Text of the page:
Mt. Cameron or in some circles, Cameron Point, though rising well above the covetous 14,000ft level in Colorado is not considered a ranked or even true mountain. It is a perverbial black sheep that takes its place among a small herd of Colorado 14ers that also includes: Conundrum Peak, North Maroon Peak, North Eolus, North Massive and El Diente Peak.
However, Mt. Cameron has a facet that the others cannot claim, accessibility. Mt. Cameron resides in the center of a topographic triangle which is anchored by Mt. Democrat, Mt. Bross and Mt. Lincoln. Collectively, they are known as The Decalibron.
People typically do not venture into the Mosquito Range, just west of Alma and Fairplay to only hike Mt. Cameron. It is only a momentary stopping place en route to one of the other three. However, due to its proximity to the Front Range, accessibility and relative ease of hiking, it is almost always included in any trip to these mountains.
The predominant factor in keeping Mt. Cameron from being officially recognized is the fact that its' saddle with Mt. Lincoln does not drop the required 300'.
Also, Mt. Cameron's summit plateau lies entirely on a private mining claim and only .2 mile from the Baltic & Crescent Help Mine (towards Mt. Lincoln).
Cameron is certainly not part of Mt. Democrat nor is it a part of Mt. Lincoln (although, one could make the case). Because of the relitive paltry 138' of prominance, it is not an officially recognized summit despite being named. So this kind of begs the question as to why a Mt. Cameron page exists on Summitpost?
Most people here in Colorado know, and to some extent, will crack and make jokes at Mt. Cameron's 'signifigence' and yet, one can still hear people, from time to time, reference it as a seperate mountain (old habits I assume).
But all you need to do is glance up at the top left corner of this page to the "climbers log" link to see how many people still claim an 'ascent.' And it is for that reason, plus it's a major part of the route, Decalibron, that it exists here on Summitpost. Plus, it can be hiked by virtually anyone and is truly, in some people's words, a "mountain for all seasons".
Closures and access...Closures and access...In the summer of 2005 (June to be exact), the Forest Service started handing out fliers and notices to hikers and campers in the extremely popular Kite Lake area just west of Alma. This small area, which is spider-webed with private mining claims including the Moose Mine, Dolly Varden, Sweet Home Mine and the Russia Mine was going to become off-limits to all public access. As usual, "liability" was the smoking gun as to why. Keeping Mt. Cameron company is its' close neighbors, Mt. Democrat, Mt. Bross and Mt. Lincoln.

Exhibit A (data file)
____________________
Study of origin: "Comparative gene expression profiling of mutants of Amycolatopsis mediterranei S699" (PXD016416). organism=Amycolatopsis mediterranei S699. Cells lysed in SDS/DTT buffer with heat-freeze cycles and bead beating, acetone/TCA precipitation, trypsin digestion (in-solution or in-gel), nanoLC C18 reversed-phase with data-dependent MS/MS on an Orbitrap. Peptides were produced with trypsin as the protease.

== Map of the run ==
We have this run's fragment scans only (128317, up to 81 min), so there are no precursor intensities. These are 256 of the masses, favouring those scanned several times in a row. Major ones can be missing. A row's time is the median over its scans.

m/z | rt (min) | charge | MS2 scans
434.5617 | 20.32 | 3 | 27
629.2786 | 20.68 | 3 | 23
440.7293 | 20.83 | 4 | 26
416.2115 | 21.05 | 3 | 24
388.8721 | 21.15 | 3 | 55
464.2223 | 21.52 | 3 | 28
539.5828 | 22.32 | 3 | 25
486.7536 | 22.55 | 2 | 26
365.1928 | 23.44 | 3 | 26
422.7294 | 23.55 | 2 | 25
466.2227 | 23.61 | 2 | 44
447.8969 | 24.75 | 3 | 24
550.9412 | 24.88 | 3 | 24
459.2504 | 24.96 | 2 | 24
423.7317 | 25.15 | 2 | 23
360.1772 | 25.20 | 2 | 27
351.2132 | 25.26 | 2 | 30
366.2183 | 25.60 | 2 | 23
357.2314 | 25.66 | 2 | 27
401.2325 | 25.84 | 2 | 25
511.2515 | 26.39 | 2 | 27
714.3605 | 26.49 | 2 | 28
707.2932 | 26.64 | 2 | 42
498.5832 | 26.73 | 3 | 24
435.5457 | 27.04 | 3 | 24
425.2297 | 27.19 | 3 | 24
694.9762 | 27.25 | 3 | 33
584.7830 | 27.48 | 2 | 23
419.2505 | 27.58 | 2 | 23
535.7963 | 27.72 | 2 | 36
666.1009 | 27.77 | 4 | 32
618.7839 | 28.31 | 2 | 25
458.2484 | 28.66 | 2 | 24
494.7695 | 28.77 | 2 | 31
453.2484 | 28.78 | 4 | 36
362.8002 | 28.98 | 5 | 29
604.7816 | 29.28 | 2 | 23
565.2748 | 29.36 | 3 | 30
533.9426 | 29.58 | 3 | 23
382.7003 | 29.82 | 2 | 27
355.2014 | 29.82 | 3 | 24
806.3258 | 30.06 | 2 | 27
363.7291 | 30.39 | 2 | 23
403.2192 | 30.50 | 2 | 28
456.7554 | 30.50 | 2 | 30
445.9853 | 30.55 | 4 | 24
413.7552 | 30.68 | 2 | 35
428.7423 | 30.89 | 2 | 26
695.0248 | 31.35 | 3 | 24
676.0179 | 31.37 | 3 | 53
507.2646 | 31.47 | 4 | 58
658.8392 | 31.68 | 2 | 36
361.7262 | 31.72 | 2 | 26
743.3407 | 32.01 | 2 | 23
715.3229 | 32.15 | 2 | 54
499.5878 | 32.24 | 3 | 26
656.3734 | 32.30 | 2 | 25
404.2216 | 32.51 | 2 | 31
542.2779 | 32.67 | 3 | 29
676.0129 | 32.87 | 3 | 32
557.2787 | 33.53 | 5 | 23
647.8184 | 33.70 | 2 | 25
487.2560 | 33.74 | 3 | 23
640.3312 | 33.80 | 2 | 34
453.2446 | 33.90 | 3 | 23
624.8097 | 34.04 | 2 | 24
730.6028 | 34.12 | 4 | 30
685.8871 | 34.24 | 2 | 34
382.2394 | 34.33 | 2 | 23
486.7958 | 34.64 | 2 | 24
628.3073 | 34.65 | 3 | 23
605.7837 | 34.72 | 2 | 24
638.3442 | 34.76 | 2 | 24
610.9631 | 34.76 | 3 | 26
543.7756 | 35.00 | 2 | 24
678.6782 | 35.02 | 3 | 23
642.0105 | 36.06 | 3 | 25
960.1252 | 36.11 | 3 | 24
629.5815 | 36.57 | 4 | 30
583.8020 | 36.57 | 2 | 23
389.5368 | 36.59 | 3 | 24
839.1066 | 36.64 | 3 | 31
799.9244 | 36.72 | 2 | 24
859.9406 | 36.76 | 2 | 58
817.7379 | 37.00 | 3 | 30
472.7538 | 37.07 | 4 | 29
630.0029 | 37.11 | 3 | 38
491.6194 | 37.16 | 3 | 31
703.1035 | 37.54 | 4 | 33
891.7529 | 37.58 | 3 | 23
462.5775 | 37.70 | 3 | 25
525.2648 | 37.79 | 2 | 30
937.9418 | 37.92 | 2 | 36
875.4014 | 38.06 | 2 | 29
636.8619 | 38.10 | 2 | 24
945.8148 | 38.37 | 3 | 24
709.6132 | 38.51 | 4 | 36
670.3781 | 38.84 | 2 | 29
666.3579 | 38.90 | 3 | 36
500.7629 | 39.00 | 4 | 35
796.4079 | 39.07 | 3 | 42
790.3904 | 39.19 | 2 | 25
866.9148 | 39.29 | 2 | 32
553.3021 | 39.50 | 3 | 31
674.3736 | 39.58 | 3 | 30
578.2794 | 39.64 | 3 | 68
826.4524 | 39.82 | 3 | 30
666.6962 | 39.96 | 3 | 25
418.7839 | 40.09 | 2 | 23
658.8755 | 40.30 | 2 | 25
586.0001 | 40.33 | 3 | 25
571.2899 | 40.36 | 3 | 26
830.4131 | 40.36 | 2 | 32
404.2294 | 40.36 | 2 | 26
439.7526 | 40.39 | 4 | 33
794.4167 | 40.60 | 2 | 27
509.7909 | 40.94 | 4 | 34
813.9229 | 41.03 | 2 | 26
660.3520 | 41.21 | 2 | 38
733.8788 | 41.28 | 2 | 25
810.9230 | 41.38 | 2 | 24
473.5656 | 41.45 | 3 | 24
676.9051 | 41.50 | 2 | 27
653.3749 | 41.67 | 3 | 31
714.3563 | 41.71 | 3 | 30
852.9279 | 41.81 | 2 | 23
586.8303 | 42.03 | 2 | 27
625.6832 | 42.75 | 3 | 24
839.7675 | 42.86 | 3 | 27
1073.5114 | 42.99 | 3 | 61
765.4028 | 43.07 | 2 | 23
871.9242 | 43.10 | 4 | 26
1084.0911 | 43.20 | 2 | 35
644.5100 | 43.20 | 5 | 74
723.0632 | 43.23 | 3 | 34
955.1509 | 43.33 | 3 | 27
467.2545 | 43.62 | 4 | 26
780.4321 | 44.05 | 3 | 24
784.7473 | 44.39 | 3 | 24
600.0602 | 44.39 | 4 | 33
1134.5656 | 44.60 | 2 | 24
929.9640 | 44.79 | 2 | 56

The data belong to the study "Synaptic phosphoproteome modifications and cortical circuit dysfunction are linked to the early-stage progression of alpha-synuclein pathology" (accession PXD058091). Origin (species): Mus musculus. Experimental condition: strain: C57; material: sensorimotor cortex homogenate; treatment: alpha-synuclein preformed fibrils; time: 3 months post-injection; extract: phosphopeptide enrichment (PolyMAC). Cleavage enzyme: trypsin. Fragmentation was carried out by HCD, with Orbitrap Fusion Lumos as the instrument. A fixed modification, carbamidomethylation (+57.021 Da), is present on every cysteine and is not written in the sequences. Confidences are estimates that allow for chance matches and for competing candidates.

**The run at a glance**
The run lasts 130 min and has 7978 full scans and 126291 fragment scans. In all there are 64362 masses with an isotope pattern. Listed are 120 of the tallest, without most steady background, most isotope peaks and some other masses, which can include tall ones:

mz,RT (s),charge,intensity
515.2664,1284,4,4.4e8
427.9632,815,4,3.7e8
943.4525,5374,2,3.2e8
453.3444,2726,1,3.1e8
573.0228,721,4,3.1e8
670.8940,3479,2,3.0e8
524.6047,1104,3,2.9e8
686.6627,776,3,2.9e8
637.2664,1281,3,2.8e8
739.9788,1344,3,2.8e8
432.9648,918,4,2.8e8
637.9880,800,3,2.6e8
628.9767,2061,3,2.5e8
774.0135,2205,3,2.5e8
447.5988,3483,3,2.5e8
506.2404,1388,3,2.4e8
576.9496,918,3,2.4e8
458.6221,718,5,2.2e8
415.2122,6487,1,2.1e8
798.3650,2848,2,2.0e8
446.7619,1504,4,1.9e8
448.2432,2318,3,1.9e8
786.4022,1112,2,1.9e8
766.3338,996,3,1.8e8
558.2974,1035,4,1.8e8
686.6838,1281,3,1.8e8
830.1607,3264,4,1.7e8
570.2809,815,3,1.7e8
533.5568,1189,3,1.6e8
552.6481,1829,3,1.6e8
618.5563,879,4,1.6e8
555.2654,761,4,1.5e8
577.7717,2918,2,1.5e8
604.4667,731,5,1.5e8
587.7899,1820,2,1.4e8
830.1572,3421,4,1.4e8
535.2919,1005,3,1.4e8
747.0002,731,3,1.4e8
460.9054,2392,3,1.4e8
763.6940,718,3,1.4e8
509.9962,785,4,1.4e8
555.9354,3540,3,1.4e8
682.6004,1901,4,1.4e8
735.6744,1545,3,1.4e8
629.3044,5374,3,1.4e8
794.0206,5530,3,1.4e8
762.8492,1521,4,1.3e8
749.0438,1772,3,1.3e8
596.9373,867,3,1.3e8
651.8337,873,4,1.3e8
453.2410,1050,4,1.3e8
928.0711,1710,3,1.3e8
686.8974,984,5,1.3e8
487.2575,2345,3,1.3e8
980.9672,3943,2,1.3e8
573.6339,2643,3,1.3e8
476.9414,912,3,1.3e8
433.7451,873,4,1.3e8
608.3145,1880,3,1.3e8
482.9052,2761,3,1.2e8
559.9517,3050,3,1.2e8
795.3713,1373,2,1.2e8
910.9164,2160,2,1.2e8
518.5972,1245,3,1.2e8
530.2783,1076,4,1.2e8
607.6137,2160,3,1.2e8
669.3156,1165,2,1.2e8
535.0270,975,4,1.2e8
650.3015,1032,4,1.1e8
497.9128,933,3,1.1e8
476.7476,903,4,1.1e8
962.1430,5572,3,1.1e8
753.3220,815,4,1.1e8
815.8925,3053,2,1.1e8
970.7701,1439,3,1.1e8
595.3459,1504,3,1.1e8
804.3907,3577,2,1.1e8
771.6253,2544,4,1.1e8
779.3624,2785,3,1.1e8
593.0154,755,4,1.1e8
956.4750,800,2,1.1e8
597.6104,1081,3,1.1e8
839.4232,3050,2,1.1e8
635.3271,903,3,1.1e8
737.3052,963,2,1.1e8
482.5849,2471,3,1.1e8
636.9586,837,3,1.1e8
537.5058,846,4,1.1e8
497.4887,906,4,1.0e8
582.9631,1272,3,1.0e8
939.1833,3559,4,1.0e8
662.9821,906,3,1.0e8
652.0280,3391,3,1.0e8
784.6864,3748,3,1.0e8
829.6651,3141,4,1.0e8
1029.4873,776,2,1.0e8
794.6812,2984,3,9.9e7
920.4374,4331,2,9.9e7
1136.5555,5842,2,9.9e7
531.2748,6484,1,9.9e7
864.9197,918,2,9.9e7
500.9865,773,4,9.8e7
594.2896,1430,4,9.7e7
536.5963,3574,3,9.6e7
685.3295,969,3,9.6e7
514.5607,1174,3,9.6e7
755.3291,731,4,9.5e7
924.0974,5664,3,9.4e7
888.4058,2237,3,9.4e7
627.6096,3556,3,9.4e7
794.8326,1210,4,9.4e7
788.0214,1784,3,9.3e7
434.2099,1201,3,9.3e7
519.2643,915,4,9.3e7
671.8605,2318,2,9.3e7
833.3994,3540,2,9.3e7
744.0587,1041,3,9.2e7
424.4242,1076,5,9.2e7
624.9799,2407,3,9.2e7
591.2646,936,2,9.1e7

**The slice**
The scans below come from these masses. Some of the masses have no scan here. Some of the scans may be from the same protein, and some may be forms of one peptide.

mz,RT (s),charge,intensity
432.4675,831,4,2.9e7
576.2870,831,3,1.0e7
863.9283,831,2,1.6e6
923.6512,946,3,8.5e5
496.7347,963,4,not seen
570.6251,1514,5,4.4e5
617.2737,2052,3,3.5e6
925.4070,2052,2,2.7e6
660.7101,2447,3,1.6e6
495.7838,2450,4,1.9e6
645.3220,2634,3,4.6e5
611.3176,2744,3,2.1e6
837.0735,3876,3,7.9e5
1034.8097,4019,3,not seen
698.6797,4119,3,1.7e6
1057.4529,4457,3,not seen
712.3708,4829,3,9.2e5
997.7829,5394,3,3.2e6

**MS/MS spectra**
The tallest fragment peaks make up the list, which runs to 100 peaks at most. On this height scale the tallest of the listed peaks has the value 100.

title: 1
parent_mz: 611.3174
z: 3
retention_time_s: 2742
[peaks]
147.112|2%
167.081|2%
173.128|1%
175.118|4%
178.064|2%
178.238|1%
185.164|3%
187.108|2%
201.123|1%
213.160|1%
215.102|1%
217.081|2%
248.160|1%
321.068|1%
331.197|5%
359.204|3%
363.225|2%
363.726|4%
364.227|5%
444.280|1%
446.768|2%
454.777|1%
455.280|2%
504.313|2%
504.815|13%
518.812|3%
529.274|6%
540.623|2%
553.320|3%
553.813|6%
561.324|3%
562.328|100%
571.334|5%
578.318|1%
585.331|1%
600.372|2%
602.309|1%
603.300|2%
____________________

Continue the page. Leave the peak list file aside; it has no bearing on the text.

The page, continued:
To those who are somewhat naive on this touchy matter, this news came as a big shock to the hiking/climbing community because these four peaks, collectively known as The Decalibron are among the easiest to access and easiest to climb of Colorado's 14ers.
Of the 57-60 seperate land owners, roughly three acually voiced concern to the Forest Service thus getting the ball rolling.
Then something extremely positive happened. The mining owners, who quite unlike Rusty Nichols (of the Wilson debacle) are and have been talking to the town of Alma to allow public access and lift the veil of uncertainty that liability usually carries (for the land owners).
On March 8th, 2006, Gov. Bill Owens passed into law (from the Colorado State Legislature) House Bill 1049. This bill was designed to require the current land and mine owners to clearly identify, sign and maintian trails.
In August of 2006, the Town of Alma "leased" roughly 4,000 acres from a small collective of the involved land owners thus accepting the liability. There is some confusing stipulations and addendums attached to the agreements that basically absolves the Town of Alma from most lawsuits and govermental litigations. So until various specifics can be worked out: formal access, trail projection, erosion concerns, lease duration etc, Mt. Bross is still legally closed.
However, having said that, the Colorado Mountain Club will be helping in this ardorous project. It has received funding from Colorado State Parks via the State Trails Program to install trail signs, restoration signs and abandoned mine signs along the 'to be determined' portions of the trail. The Colorado Fourteeners Initiave I believe is also assisting in this.
With all these mining claims, its a wonder anything can get done.
→ → → UPDATE! (2008) ← ← ←
During the summer of 2008, the CFI will be researching trail design and restoration on approximately 6.72 miles and 4.8 miles repectively. An orchestration of CFI, the Forest service and the Town of Alma will be continuing and finishing the following:
• Delineate a trail corridor
• Design specific trail routes with station markers
• Establish signage locations
• Design ecological restoration plans and construction of
During the summer of 2008 and 2009, various field sessions will be held in conjecture with CFI trail crews, Colorado Youth Corps trail crews and volunteers to close, stabilize and restore the numerous user-created trails that exist on these mountains.